The awareness campaign for energy saving in Albania, in the conditions of the global crisis, has marked another precedent when the government propagates through disinformation. Faktoje found that a statement by the Minister of Energy Balluku about Switzerland sending citizens who set their air conditioners at above 19 degrees to prison was untrue. The Swiss government’s response to Faktoje shows that this country does not have electricity shortages and, as a result, no punitive measures, but has invited citizens to voluntarily reduce gas use.

Viola Keta

“Do you know that Switzerland sends those who keep the air conditioner above 19 degrees to prison?” – this is how the Minister of Energy Belinda Balluku addressed the students of the 9-year-old school “Lasgush Poradeci” in Tirana, while communicating the consequences of the global electricity crisis. Minister of Education Evis Kushi was also present at this meeting on September 14th. This statement was articulated earlier by Prime Minister Rama during the presentation of the new anti-crisis package, at the conference on September 8th.

“Today I read that Switzerland has imposed a penalty of three years in prison for those who heat their house more than 19 degrees, just as we have seen that Germany has presented a plan to turn off the lights on all streets, in all shop windows, in all businesses after 10 o’clock in the evening, etc., said Mr. Rama.

Based on these statements with a lot of influence on public opinion, Faktoje decided to do a verification, referring first to the official sources of the Swiss Federal Council. On September 15th, we sent an electronic request for information to the media office where we asked to know if it is true that there is a decision to sentence citizens to prison in relation with energy.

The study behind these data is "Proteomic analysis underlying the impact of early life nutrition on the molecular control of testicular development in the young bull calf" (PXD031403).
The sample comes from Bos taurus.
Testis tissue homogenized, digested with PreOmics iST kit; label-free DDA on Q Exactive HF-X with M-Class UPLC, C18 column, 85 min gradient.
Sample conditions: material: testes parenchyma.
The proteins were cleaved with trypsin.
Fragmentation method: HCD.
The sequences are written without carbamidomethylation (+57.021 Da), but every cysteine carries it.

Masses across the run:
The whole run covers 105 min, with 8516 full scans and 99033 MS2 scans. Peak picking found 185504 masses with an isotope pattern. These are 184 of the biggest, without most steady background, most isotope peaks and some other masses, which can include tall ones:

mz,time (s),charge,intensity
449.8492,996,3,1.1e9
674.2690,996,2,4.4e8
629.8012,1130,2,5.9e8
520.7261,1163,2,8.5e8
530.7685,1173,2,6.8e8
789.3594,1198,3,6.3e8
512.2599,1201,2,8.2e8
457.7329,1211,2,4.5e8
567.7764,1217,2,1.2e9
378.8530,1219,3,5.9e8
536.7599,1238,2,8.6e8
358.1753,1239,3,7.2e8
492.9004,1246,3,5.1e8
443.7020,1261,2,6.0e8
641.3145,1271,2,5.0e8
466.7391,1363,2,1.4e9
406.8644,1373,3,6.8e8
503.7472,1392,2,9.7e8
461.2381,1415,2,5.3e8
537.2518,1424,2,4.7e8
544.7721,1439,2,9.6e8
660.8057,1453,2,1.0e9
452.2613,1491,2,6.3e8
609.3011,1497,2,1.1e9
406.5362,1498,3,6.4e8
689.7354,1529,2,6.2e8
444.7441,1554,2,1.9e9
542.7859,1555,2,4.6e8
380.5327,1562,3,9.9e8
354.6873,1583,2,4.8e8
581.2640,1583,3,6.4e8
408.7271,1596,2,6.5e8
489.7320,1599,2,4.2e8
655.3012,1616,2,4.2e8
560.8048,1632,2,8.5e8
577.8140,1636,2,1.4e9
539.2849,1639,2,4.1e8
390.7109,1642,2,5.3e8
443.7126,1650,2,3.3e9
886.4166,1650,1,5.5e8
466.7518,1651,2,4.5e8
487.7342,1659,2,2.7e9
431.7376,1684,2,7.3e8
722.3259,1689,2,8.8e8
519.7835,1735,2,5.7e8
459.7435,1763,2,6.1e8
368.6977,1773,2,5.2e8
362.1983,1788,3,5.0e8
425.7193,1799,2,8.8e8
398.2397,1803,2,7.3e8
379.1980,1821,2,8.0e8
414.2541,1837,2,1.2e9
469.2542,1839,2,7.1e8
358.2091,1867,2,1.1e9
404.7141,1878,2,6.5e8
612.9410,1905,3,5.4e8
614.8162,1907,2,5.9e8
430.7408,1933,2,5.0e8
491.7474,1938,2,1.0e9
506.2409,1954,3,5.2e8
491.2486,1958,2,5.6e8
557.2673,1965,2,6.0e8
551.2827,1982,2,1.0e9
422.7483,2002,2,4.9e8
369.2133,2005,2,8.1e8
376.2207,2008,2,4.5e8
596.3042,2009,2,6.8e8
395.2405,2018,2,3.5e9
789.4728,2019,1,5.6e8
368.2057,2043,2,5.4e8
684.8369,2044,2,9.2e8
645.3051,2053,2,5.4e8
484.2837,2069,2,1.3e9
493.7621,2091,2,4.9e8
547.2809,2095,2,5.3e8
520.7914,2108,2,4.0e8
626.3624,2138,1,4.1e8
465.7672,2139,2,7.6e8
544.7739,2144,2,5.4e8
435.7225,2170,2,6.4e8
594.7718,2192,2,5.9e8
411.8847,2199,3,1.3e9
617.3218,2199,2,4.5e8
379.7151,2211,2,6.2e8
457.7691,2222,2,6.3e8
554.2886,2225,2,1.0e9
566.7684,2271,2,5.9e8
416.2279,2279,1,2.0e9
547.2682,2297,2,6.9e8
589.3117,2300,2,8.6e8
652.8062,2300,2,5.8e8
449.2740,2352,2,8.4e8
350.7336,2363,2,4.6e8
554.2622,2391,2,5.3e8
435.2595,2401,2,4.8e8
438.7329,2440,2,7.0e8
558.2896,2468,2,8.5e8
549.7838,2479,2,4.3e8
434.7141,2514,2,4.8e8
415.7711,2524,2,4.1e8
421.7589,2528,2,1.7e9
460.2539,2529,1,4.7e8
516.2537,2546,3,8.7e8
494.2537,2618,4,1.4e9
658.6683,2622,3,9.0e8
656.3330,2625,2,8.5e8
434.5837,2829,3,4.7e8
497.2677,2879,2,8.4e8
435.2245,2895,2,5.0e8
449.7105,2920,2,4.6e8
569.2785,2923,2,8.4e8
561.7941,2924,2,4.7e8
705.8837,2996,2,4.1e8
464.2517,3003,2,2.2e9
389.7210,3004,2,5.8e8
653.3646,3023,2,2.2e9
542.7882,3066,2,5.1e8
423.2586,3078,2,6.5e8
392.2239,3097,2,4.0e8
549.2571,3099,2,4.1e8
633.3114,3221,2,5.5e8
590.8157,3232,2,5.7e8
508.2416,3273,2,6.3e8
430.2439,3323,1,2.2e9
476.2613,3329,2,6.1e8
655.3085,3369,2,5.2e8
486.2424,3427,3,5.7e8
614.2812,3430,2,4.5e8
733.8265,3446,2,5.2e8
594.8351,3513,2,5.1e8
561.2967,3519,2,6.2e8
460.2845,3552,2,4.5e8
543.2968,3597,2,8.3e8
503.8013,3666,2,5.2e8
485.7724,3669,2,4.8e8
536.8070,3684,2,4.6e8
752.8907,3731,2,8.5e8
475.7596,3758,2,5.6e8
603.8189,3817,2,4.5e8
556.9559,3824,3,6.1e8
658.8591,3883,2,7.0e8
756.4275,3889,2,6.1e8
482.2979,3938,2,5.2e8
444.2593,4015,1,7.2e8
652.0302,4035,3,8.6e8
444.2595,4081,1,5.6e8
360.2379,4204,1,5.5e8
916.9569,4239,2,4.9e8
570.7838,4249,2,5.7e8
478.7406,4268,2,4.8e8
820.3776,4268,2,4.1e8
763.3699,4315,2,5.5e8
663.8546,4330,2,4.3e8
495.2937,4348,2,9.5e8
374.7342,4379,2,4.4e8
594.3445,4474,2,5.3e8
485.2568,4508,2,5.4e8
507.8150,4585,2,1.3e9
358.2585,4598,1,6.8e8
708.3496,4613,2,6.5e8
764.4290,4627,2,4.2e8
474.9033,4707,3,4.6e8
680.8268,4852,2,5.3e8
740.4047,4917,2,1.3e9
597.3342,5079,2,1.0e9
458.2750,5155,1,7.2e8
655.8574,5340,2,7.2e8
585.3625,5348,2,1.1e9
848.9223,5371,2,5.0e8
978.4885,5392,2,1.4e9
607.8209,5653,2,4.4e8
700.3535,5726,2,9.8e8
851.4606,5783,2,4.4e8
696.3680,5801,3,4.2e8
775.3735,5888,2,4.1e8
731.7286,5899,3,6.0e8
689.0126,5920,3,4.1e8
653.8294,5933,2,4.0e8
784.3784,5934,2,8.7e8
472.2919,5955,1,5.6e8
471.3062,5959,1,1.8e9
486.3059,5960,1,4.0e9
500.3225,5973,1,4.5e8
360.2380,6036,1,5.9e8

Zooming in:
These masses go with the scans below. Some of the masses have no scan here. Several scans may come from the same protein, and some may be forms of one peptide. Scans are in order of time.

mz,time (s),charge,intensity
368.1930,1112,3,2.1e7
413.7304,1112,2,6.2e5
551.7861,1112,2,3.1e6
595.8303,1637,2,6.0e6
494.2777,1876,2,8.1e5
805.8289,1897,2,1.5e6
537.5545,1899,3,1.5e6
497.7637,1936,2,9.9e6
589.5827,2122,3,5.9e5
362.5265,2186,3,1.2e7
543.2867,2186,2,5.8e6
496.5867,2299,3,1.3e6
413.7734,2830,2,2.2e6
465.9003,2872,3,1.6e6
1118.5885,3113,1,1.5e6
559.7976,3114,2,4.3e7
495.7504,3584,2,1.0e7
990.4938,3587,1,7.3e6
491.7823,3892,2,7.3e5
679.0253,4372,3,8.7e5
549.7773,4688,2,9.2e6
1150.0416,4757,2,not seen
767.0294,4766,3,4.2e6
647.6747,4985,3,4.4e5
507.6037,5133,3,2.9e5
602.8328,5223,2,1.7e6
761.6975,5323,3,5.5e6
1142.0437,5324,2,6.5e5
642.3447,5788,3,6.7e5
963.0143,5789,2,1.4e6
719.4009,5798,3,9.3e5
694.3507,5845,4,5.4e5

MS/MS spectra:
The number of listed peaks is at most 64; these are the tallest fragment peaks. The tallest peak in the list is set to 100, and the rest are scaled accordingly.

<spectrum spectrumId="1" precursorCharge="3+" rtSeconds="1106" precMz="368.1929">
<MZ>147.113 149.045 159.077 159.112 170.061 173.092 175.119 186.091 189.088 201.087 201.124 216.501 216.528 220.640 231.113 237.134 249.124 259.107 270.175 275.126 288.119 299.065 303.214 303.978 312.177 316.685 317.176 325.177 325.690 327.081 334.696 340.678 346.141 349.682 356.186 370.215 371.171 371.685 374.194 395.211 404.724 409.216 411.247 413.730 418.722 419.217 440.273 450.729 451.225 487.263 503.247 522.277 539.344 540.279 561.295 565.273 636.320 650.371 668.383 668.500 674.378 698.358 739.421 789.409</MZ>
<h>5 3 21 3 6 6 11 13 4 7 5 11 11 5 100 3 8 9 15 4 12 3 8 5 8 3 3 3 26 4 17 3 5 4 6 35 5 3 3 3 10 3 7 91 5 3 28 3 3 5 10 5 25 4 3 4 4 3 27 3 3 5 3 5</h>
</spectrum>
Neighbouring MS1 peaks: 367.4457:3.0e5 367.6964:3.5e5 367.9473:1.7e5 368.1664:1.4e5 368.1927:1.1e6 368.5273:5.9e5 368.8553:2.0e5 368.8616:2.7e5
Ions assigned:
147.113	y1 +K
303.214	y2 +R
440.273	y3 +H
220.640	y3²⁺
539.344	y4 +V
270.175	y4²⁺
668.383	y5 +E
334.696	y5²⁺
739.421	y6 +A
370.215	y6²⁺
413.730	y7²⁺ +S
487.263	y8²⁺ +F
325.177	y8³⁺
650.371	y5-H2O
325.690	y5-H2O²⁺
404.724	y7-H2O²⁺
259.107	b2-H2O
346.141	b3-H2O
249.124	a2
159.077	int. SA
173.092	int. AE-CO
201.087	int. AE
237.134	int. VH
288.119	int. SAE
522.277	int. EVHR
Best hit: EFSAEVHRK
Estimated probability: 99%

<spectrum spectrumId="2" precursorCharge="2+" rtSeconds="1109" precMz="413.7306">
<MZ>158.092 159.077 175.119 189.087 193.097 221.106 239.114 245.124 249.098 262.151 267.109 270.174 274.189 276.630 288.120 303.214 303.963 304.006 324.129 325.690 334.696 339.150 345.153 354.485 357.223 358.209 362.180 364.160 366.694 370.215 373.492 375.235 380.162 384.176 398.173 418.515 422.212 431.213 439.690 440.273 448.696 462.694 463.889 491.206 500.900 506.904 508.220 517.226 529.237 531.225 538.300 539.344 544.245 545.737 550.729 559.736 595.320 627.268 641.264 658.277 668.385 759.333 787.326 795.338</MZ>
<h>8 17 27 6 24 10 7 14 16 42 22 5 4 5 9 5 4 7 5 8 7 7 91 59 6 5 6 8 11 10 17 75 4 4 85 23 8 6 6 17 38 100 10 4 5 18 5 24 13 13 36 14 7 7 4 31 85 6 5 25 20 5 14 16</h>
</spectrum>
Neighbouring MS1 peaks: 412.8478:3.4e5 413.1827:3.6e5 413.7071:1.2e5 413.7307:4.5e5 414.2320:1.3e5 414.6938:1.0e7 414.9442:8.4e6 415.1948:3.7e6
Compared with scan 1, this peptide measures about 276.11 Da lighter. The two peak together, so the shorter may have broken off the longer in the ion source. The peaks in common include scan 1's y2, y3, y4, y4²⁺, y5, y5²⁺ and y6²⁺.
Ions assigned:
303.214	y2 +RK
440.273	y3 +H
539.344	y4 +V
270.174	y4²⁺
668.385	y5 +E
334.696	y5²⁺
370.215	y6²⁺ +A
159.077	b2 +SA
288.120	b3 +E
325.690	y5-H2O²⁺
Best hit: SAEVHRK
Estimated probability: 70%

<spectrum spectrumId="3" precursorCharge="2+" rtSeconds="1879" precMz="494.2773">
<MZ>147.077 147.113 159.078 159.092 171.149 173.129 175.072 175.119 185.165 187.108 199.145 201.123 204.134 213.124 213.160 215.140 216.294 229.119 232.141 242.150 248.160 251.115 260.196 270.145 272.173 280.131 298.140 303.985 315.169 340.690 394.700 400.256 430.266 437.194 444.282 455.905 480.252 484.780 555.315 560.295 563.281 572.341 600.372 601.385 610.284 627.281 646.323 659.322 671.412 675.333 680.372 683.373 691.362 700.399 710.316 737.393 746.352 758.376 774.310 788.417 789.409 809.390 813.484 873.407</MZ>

Screenshot of request sent to Swiss government media office, September 15, 2022

The Swiss government responded to Faktoje just a few hours after the email was sent, through the spokesperson of the Federal Department of Economics and Research, who denies the existence of any decision to send people to prison in such cases.

Screenshot of the response of the spokesperson of the Department of Economics and Research in Switzerland

In this response, the spokesperson writes that there is currently no shortage of electricity in Switzerland and therefore no restrictions have been imposed, let alone punitive measures. He admits that an article in the Blick newspaper has been misunderstood and misinterpreted by certain people.

“Thank you for your message and for your verification efforts.

An article in the Blick newspaper has been misunderstood or misrepresented by certain members of the public. There is currently no shortage of electricity or natural gas in Switzerland. Therefore, there are no restrictions or prohibitions in force on the use of energy that can be violated. Concepts are currently being prepared as to whether restrictions or measures may become necessary in the event of severe shortages of natural gas or electricity. Consultation procedures for a draft order regarding a major gas shortage are ongoing with interest groups Énergie : mise en consultation des mesures prévés en cas de pénurie de gas (admin.ch) / Energie: Massnahmen für eine Gasmangelgage gehen in Konsultation (admin.ch) .